The plant pictured above is a member of the Trumpet-Creeper Vine family, Bignoniaceae, known as Campsis radicans or the Common Trumpet Creeper vine.
This species favors stream or river environments where the soil is moist. It will creep along the ground or it will produce aerial roots which attach to trees or other objects in order to climb into ample sunlight. The leaves are odd, pinnately compound and can have between 7-13 leaflets. The compound leaves are arranged opposite one another along the stem or vine. The leaflets are oval to elliptical in shape and come to a point at their tip while their margins are coarsely serrate (toothed like a saw). While many of the Bignoneaceae have hairy surfaces to their leaves and stems, Campsis radicans does not. This plant is generally olive colored but its stems can attain a reddish tint.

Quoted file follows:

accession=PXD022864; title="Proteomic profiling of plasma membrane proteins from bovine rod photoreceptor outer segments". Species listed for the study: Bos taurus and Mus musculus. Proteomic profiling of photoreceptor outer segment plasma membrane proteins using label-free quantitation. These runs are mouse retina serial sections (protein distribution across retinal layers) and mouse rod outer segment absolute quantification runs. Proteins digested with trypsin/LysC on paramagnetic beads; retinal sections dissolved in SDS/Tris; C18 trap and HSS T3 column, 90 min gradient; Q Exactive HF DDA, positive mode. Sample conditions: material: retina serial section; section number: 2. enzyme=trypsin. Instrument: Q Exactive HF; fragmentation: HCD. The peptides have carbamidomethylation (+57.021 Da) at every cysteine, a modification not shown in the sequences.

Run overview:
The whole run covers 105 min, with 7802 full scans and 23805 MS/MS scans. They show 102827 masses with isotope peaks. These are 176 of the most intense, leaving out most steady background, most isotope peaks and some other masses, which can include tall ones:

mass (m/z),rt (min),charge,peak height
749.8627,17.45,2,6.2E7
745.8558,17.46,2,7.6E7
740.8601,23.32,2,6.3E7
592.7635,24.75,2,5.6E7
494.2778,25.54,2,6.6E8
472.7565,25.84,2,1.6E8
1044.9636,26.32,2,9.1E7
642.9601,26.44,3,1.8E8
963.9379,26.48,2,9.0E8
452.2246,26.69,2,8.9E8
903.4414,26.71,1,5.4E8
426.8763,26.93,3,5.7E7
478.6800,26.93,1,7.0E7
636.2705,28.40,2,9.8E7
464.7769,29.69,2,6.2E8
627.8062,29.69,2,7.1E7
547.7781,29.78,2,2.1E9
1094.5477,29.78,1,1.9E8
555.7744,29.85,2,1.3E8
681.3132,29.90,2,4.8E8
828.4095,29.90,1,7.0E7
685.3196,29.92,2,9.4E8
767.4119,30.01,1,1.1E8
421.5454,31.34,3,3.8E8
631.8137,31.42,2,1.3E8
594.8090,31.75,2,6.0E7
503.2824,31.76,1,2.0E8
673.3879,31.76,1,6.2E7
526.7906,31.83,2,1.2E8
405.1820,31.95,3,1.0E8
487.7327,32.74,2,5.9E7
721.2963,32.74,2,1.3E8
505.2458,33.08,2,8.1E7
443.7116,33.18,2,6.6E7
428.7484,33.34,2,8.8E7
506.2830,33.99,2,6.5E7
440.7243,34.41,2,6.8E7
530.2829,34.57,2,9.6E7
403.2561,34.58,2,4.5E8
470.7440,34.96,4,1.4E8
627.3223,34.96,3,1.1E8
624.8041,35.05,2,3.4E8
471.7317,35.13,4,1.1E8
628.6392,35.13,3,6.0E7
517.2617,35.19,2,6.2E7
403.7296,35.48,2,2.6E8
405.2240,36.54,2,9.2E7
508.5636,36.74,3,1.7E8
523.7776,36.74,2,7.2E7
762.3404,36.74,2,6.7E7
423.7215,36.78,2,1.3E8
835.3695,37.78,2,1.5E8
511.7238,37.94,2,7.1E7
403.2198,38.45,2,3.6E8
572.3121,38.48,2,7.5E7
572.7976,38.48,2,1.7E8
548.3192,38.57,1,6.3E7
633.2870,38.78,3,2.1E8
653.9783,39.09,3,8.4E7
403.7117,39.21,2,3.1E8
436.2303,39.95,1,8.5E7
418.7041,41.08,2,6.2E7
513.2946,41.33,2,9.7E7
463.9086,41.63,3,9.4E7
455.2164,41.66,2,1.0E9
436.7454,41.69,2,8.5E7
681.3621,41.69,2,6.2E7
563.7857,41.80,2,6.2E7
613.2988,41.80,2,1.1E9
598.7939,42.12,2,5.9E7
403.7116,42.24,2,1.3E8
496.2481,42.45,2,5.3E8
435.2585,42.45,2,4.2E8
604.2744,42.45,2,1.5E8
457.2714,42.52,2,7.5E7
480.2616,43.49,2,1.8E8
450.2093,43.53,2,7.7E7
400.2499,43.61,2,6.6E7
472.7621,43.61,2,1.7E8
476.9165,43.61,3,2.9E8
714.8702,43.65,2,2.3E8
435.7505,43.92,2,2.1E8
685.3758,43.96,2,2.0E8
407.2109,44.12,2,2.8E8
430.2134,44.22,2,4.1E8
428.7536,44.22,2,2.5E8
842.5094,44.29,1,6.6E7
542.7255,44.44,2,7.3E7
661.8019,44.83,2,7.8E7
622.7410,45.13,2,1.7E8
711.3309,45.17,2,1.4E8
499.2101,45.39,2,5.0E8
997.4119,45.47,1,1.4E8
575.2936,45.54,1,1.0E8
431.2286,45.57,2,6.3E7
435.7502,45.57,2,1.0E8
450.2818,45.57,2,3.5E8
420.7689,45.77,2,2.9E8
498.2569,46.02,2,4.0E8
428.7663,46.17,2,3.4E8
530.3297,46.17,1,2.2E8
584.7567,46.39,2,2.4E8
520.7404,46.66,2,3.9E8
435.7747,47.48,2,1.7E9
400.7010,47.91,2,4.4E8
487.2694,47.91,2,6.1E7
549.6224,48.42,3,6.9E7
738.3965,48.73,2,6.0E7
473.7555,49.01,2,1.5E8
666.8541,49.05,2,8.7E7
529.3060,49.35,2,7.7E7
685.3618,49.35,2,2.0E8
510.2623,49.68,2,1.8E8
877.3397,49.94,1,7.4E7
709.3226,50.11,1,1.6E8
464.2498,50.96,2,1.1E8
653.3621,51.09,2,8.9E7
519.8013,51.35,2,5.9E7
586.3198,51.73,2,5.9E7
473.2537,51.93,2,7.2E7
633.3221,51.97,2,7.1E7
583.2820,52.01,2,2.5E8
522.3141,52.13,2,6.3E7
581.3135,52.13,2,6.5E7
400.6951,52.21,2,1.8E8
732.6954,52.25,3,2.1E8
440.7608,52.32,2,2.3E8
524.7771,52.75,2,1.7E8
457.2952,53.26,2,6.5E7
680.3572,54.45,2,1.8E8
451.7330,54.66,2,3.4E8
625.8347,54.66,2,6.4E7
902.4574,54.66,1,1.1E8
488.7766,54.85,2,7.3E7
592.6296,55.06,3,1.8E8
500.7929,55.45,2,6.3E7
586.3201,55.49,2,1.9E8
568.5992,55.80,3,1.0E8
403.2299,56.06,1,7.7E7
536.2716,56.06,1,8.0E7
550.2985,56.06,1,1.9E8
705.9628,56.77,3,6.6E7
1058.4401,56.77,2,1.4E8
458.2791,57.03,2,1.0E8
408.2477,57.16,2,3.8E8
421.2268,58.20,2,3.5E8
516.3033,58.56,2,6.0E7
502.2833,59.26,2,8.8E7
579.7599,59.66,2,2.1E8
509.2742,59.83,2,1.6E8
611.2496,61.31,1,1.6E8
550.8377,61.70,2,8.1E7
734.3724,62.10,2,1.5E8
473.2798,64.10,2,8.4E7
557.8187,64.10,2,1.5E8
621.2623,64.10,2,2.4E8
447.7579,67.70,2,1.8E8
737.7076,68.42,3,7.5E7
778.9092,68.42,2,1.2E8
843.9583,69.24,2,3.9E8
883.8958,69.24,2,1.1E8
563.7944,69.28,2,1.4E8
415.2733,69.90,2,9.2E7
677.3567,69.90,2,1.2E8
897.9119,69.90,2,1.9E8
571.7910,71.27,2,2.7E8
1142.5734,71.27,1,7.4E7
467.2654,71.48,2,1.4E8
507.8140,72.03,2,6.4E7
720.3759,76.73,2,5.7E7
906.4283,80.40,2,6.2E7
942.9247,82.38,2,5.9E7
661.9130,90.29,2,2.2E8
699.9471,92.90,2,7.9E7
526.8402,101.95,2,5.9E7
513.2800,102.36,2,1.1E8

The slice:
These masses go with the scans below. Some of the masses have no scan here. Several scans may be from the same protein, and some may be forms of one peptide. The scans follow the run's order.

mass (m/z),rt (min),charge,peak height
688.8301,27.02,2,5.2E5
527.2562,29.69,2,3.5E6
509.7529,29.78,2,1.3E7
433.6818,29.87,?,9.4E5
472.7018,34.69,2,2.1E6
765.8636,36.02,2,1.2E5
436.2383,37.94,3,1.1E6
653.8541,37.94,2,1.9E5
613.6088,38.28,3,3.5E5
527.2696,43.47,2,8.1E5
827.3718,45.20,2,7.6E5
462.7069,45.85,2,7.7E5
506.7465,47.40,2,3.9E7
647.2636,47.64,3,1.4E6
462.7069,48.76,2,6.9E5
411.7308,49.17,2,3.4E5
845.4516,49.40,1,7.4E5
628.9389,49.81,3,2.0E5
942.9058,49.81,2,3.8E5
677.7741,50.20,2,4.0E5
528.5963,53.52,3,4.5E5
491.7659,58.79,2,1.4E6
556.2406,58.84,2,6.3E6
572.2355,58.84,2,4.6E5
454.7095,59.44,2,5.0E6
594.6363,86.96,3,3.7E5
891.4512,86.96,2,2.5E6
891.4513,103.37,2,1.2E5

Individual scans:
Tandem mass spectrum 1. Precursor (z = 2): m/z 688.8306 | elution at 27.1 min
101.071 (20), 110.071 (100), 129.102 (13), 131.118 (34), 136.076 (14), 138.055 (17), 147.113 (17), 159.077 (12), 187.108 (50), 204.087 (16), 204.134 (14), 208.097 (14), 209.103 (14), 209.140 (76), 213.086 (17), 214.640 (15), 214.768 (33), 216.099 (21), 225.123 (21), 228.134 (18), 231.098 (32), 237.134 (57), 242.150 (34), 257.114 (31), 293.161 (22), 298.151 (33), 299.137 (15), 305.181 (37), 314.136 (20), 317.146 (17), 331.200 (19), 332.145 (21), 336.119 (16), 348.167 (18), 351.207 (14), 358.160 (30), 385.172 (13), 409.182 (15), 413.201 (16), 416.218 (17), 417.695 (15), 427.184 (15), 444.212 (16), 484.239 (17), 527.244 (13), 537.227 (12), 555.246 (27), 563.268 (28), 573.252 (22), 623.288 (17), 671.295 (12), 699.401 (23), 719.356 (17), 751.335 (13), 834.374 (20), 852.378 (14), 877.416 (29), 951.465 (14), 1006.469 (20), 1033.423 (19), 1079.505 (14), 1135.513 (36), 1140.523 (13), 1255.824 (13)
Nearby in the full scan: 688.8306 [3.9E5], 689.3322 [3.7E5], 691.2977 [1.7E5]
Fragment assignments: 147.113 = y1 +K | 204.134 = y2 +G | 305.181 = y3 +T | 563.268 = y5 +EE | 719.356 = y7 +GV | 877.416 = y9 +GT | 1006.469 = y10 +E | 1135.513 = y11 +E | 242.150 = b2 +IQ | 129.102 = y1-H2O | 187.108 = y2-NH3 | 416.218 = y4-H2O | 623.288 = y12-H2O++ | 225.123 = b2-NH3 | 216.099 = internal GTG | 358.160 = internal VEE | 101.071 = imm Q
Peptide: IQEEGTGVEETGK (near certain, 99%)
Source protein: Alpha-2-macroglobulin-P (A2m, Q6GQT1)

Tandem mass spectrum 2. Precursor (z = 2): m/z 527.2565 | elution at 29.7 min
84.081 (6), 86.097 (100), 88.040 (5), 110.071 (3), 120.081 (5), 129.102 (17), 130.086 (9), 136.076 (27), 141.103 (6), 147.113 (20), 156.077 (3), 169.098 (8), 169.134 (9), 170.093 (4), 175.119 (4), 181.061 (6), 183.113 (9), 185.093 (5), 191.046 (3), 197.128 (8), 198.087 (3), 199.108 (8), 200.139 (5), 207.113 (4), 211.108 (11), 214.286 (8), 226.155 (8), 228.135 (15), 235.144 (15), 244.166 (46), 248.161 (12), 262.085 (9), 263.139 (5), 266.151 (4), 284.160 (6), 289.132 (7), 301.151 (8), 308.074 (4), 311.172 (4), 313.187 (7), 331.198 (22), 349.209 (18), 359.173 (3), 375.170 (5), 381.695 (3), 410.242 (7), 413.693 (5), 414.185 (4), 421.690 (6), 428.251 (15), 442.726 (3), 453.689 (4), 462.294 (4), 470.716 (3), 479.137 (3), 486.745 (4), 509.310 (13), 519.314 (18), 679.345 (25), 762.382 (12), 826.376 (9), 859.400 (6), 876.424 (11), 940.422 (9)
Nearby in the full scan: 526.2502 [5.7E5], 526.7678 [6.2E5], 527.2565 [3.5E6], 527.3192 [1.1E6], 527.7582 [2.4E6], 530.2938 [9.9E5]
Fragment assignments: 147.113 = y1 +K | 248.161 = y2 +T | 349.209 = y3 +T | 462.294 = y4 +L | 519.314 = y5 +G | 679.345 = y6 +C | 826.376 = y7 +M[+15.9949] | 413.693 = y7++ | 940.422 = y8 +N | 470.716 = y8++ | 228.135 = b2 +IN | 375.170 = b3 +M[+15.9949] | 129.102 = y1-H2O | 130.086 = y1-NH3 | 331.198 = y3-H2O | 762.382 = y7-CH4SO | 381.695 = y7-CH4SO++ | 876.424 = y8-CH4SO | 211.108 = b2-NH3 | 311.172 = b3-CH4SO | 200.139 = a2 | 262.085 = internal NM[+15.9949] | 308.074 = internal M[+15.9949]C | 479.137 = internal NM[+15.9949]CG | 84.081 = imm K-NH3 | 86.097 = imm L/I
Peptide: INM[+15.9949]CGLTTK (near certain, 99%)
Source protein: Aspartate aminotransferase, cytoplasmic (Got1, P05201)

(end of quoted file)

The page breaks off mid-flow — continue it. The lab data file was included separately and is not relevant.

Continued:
The most striking feature of this plant are the huge, red, trumpet shaped flowers which appear all summer long. The Common Trumpet Creeper vine is a native in the Gulf states and along the east coast of the US. Its ruby red flowers and its nectar attract hummingbirds.